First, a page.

Citrulline, meanwhile, has links to improving blood flow — it’s actually often used in erectile dysfunction supplements because of this — and 5 or so grams is the dose that some studies have seen improvements in anaerobic and aerobic workouts, power output, and time to fatigue.(10)(11)(12)(13)(14)(15)(16)


“I really like things like Rhodiola rosea, that’s an adaptogen. It has some really good data around it on fatigue resistance and perception of fatigue. That’s something I like in a pre workout.”(17)

bcaa supplements
George Rudy/Shutterstock

Tier 3

“I would consider these in the third tier, but only because the research right now is all positives, but it’s just not very much. I want to see more.”

Tart Cherry Extract

“It can reduce delayed onset muscle soreness. There’s some really good evidence for that in resistance-trained individuals.”(18)(19)


“A promising supplement that we are putting in our product — I still want to see more research on it — is ashwagandha. There seems to be some really promising literature on that.” 

A plant in the nightshade family,  a good amount of evidence suggests that a couple of grams of ashwagandha can be useful for helping to manage fatigue, improve focus, reduce anxiety, and maybe even help with sports performance.(20)(21)(22)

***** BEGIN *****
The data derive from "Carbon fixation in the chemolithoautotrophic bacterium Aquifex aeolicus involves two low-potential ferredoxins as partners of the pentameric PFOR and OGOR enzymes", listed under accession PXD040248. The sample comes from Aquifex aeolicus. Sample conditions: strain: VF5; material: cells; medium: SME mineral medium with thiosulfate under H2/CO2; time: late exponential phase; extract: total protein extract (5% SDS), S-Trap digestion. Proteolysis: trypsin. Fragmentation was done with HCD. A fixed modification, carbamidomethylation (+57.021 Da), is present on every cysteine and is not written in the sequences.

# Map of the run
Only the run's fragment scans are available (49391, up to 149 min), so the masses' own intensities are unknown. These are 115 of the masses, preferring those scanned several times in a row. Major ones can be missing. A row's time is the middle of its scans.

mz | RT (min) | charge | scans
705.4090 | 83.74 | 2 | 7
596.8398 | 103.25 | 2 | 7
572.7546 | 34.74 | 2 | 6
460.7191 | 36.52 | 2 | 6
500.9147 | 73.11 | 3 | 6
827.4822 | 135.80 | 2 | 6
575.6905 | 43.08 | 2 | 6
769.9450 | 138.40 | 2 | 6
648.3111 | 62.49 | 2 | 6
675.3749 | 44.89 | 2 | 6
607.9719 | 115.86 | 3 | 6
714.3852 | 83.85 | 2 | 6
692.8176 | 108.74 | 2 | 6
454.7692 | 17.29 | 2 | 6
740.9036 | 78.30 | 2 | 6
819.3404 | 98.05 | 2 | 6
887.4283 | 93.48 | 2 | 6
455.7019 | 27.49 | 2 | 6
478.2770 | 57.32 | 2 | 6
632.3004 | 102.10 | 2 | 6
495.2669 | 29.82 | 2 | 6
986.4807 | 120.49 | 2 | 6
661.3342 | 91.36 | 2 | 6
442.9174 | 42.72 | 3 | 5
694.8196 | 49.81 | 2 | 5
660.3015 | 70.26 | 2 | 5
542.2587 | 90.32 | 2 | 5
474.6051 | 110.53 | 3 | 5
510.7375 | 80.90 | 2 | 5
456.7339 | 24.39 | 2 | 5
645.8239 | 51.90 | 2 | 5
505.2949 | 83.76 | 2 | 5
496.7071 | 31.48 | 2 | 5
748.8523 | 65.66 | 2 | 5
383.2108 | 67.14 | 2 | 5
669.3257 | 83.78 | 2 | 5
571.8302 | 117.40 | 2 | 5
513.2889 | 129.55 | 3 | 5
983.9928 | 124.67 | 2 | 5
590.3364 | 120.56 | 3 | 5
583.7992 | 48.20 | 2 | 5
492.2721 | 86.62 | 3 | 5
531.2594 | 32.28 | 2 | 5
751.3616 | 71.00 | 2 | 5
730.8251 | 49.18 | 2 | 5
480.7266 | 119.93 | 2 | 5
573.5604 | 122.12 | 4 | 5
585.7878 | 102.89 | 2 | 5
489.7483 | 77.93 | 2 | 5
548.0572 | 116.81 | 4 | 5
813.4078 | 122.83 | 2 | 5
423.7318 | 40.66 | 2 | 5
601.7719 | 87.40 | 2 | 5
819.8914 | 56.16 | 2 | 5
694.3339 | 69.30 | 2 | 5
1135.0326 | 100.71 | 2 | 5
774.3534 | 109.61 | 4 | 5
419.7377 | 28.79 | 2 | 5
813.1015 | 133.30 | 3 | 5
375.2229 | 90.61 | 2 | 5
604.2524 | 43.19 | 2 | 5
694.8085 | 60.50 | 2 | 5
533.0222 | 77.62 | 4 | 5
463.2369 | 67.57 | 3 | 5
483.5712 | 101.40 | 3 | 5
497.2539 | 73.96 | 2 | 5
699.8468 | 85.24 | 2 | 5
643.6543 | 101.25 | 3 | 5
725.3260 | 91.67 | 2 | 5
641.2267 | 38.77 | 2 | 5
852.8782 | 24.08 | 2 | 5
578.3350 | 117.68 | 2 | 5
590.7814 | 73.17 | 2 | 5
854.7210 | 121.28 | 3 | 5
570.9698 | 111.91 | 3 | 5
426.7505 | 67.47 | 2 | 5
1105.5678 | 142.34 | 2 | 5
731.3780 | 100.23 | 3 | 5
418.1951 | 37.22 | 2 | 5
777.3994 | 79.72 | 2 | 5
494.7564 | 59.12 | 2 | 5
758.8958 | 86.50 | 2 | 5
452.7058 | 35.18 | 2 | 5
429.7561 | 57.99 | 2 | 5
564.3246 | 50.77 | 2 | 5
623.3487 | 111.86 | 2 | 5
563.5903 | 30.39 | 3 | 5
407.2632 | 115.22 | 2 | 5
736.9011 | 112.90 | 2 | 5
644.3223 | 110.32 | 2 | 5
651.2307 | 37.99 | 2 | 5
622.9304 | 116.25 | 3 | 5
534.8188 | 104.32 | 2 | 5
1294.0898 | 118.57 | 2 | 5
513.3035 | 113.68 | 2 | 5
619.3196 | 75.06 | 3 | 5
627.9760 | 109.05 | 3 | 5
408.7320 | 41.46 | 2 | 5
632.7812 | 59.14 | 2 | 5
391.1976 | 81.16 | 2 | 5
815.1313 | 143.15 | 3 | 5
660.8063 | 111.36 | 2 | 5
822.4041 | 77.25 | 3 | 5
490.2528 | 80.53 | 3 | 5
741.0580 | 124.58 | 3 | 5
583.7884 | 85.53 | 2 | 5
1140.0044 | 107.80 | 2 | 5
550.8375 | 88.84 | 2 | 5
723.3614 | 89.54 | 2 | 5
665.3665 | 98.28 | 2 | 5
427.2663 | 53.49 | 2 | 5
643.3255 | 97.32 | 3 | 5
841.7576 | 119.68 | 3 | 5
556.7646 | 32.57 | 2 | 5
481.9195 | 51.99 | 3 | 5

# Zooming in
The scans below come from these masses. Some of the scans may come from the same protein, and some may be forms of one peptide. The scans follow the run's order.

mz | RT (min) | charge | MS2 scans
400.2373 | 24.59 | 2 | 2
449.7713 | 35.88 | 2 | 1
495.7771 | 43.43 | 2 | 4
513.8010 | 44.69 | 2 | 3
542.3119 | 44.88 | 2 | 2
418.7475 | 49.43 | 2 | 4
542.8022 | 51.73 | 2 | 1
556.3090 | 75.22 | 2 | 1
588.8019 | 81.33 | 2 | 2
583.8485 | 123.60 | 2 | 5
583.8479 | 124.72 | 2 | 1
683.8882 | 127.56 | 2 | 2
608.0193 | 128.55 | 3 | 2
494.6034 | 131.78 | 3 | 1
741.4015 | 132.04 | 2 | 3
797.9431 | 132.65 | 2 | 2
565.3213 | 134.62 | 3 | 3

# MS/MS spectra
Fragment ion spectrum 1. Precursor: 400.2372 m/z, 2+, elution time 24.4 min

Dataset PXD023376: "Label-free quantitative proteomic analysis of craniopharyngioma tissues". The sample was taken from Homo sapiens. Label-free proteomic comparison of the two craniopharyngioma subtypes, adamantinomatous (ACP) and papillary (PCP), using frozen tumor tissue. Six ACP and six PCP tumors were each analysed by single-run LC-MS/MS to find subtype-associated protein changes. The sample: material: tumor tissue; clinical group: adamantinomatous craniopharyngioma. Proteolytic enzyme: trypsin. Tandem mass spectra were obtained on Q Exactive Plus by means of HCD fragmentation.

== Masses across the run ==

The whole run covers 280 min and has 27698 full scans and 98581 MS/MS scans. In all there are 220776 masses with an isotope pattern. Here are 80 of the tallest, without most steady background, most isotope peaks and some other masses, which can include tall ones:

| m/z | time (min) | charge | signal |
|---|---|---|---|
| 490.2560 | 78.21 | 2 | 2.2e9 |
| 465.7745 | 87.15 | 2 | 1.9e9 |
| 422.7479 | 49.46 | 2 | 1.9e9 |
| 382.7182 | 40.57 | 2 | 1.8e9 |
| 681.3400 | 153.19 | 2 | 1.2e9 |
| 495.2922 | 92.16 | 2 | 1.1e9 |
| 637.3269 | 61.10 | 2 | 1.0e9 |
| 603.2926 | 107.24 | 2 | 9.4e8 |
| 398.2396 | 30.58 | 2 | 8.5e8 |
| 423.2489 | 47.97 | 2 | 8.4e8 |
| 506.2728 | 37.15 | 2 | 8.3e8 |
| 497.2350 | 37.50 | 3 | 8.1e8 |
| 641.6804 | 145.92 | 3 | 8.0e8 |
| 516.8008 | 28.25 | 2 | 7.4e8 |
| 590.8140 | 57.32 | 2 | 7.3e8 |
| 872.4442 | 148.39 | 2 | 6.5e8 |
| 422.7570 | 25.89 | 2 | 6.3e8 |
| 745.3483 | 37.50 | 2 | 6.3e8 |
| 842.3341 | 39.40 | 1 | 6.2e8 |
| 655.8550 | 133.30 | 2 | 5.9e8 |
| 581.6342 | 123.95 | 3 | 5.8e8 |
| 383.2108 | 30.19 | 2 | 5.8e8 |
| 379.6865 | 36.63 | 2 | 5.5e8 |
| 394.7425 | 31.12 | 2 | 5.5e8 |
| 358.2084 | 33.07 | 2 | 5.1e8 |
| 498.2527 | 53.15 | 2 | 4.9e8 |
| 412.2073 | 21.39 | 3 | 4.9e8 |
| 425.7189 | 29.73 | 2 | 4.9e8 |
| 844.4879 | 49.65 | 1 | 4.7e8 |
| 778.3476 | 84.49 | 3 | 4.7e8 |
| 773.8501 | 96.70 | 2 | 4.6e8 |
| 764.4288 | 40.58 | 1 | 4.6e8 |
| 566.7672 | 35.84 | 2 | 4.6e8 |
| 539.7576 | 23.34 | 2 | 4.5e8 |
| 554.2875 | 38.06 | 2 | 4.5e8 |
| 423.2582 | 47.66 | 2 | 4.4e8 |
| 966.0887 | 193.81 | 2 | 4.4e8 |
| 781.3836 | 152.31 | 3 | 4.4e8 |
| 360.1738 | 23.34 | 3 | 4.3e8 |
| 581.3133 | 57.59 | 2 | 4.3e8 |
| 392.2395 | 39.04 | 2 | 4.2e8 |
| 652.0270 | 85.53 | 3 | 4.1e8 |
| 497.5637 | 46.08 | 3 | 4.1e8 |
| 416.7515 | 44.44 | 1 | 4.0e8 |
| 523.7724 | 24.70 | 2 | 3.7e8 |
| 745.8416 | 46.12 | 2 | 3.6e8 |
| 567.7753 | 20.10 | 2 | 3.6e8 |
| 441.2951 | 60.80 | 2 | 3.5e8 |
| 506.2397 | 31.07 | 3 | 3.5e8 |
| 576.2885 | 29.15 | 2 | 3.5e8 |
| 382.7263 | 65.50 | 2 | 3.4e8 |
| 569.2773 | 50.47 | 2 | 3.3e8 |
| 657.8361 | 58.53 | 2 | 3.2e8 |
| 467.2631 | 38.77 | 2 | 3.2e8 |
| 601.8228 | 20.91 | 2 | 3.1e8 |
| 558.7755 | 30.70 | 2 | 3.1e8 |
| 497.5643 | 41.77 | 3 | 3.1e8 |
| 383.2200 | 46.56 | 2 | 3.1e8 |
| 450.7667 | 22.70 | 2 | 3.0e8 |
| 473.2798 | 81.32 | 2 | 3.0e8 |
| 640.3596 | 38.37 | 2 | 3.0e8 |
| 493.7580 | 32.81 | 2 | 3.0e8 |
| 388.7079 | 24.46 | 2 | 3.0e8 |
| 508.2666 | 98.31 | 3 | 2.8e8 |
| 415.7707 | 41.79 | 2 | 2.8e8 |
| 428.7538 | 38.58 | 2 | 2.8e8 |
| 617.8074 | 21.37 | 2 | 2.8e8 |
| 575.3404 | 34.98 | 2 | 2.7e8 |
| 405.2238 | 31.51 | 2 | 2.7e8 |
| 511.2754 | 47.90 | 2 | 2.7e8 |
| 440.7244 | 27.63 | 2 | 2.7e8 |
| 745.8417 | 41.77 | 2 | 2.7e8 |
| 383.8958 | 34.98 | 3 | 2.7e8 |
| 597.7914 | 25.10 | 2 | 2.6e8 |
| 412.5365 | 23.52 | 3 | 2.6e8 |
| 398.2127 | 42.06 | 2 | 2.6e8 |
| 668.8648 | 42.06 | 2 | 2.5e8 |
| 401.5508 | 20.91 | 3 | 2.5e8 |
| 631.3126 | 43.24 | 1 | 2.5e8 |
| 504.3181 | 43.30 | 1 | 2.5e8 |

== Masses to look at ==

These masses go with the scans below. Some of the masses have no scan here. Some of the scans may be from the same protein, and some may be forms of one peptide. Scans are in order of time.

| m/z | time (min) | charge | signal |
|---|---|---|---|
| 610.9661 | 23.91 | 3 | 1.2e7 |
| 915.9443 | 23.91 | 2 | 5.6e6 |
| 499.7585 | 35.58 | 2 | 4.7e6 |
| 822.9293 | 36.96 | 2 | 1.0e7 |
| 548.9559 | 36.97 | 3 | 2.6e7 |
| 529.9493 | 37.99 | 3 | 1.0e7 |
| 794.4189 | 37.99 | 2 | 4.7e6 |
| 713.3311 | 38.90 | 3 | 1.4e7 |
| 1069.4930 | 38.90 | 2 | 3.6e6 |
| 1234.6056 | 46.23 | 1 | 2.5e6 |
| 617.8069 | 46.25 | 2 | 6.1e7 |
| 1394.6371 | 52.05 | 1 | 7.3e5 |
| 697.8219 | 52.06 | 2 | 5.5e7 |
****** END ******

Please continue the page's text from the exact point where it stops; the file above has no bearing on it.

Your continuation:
Wrapping Up

That’s everything from Dr. Layne Norton on the questions he’s most commonly asked on supplements, fat loss, and muscle gain. Be sure to check out his app Carbon, which gives nutrition recommendations based on your goals and preferences with help from real life coaches, if you like what you’ve heard — we’re grateful to the man for taking the time to reveal some of his most actionable supplement tips.


1. Helms, ER et al. Evidence-based recommendations for natural bodybuilding contest preparation: nutrition and supplementation. J Int Soc Sports Nutr . 2014 May 12;11:20.
2. Mumford, SL et al. Dietary fat intake and reproductive hormone concentrations and ovulation in regularly menstruating women. Am J Clin Nutr . 2016 Mar;103(3):868-77.
3. Dorgan, JF et al. Effects of dietary fat and fiber on plasma and urine androgens and estrogens in men: a controlled feeding study. Am J Clin Nutr . 1996 Dec;64(6):850-5.
4. Minguez-Alarcón, L et al. Fatty acid intake in relation to reproductive hormones and testicular volume among young healthy men. Asian J Androl . Mar-Apr 2017;19(2):184-190.
5. Cangemi, R et al. Long-term effects of calorie restriction on serum sex-hormone concentrations in men. Aging Cell . 2010 Apr;9(2):236-42.